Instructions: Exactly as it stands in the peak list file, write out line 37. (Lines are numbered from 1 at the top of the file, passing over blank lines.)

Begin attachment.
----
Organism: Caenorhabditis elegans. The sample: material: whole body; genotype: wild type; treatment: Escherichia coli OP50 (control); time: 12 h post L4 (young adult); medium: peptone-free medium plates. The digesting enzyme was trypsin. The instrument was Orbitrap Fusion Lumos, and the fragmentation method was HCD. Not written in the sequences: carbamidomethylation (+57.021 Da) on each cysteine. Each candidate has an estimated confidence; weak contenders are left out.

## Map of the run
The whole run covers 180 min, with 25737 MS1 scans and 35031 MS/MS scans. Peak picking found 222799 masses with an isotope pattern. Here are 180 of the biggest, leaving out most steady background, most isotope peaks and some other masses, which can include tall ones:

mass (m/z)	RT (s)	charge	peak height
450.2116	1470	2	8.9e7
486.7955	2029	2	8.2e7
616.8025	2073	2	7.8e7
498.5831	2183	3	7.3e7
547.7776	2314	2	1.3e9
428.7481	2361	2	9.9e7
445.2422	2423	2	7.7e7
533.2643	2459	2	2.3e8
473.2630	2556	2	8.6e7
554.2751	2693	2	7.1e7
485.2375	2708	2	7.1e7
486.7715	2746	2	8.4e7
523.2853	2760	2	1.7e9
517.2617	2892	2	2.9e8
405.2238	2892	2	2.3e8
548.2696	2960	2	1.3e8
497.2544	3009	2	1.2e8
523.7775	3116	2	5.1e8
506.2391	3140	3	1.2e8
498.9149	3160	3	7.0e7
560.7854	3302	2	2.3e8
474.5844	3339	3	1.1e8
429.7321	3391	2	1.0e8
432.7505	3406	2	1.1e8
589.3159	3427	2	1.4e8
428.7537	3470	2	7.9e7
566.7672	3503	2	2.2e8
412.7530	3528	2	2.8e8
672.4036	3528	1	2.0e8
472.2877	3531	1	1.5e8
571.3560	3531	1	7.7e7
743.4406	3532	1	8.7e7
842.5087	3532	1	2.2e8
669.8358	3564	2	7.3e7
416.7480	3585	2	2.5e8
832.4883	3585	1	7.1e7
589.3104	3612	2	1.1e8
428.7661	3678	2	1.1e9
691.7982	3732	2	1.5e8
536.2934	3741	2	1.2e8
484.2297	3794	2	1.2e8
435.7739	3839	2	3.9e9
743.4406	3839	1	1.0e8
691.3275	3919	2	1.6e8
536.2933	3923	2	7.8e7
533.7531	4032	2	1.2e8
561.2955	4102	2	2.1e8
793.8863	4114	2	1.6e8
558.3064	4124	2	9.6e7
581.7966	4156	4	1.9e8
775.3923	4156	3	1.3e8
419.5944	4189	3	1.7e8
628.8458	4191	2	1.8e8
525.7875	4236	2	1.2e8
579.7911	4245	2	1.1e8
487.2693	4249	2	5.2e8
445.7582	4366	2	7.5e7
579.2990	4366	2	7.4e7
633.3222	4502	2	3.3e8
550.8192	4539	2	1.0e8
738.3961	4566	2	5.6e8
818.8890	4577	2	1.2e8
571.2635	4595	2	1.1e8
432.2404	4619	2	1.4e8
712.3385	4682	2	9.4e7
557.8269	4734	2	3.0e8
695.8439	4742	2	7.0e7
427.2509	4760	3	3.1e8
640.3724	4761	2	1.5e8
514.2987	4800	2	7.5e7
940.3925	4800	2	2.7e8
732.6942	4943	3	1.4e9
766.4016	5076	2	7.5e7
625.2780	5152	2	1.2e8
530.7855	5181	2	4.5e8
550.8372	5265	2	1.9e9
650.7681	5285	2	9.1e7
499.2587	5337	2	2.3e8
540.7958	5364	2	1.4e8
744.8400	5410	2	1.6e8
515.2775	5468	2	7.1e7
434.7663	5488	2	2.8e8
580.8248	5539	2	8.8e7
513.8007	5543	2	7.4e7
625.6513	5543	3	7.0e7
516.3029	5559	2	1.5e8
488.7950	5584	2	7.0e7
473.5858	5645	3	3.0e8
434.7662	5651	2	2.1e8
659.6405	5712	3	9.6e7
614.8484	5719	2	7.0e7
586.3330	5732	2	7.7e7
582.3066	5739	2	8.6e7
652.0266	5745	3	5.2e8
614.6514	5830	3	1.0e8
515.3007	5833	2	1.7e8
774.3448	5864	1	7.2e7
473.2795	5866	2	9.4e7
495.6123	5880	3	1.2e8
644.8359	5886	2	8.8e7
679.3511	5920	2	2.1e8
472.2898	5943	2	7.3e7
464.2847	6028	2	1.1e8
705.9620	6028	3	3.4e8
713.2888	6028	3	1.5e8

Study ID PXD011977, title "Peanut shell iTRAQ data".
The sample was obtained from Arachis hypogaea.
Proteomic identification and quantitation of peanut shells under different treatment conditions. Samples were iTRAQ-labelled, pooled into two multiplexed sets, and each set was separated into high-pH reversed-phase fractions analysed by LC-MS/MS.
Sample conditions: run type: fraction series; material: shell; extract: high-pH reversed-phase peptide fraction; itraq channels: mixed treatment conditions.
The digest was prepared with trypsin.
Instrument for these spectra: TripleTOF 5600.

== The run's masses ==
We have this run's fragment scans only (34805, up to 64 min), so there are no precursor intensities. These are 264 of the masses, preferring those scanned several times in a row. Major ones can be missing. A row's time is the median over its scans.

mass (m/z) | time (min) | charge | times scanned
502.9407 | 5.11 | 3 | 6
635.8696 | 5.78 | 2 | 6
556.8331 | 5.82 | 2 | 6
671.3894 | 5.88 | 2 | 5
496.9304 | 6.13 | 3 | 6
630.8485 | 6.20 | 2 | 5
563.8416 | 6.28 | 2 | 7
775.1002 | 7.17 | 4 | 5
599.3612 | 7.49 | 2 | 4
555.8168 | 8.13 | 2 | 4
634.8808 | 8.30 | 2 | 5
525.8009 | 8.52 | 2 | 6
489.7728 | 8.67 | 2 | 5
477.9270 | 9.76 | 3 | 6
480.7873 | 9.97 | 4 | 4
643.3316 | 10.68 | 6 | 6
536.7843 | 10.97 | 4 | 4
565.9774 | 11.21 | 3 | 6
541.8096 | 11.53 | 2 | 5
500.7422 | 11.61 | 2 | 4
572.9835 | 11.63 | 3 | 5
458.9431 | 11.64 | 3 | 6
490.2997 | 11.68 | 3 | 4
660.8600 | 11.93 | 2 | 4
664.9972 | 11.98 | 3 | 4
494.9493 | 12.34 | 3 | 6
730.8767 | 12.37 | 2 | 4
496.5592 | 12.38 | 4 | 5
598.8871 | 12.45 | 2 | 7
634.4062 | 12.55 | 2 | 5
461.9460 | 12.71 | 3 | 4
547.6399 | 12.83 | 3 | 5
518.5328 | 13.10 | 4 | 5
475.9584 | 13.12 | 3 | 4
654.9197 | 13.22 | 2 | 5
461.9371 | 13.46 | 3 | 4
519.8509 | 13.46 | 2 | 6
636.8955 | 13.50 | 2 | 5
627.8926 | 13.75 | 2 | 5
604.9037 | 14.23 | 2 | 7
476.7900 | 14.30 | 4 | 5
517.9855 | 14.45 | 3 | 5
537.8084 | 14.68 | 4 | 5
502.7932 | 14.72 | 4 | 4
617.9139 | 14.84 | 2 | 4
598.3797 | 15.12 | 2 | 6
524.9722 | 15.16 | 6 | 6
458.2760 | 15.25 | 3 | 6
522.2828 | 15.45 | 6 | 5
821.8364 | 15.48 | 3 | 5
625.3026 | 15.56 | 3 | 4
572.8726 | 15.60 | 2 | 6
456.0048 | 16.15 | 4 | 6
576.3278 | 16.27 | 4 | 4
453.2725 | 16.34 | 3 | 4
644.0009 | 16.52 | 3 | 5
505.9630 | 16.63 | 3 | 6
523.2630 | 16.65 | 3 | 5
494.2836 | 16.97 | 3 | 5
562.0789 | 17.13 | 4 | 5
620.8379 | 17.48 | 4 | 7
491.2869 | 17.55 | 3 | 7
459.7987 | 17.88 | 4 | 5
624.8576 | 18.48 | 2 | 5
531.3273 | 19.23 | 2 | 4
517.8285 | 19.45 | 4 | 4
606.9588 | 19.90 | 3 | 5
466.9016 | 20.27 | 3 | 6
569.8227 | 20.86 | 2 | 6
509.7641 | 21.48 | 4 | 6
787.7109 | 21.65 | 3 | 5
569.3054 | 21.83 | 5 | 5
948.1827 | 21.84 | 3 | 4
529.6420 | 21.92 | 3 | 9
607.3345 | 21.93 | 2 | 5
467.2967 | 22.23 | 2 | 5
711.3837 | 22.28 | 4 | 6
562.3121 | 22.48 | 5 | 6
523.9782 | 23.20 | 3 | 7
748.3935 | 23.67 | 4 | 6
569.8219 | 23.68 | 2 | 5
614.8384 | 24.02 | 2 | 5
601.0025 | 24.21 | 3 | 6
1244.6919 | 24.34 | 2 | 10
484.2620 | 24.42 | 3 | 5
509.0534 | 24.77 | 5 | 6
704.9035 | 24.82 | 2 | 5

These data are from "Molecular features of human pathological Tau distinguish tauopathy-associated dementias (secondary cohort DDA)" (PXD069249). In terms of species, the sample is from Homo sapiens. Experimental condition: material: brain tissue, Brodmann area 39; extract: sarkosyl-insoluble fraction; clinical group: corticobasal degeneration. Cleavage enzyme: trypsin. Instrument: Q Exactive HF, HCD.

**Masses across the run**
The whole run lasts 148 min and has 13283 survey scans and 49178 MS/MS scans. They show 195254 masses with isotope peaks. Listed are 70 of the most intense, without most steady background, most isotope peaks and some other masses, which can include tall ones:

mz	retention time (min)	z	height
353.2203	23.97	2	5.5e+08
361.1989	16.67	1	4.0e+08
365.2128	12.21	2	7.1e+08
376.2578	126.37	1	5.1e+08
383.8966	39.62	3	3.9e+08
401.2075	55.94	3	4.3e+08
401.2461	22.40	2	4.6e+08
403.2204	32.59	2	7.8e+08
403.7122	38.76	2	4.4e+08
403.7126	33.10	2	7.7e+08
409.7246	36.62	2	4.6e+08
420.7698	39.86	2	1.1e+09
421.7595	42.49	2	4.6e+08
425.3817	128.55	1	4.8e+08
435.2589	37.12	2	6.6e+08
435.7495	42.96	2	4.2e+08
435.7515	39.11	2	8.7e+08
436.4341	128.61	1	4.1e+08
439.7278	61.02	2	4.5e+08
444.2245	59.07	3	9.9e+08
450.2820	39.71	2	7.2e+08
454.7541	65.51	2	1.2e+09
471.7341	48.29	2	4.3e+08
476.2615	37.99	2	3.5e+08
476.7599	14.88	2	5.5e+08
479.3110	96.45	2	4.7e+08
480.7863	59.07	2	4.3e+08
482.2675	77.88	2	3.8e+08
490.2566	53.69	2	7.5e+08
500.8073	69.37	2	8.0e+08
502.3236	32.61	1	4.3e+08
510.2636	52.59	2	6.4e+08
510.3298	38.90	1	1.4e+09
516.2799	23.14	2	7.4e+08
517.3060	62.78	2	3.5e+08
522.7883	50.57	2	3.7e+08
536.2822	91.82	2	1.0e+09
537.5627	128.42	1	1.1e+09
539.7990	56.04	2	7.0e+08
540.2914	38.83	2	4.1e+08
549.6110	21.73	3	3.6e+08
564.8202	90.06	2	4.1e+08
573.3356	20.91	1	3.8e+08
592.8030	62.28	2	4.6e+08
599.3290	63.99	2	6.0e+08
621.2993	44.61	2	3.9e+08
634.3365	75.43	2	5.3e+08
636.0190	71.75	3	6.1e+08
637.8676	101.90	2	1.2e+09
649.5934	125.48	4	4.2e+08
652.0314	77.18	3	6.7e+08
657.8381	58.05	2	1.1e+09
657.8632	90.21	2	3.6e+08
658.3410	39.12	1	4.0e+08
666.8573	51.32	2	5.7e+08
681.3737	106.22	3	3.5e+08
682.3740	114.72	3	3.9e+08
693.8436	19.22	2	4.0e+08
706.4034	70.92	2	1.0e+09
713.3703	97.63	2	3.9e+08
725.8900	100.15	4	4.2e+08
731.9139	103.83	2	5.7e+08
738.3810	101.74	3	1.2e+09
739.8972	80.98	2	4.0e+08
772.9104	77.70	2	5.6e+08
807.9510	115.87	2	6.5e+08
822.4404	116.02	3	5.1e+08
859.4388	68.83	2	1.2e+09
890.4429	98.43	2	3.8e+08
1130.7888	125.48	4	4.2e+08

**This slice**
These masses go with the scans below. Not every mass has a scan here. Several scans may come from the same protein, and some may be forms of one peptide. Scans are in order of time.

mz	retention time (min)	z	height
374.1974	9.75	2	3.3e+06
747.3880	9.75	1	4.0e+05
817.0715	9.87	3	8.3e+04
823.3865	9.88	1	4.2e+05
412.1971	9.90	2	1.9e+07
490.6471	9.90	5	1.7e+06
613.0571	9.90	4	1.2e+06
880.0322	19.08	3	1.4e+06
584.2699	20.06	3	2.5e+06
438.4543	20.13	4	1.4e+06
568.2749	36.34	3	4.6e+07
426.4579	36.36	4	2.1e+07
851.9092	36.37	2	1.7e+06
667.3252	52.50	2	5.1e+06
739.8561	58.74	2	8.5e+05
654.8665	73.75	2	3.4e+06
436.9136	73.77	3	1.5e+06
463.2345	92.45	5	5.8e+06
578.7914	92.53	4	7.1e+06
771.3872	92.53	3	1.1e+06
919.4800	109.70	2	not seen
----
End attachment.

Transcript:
842.5087	3532	1	2.2e8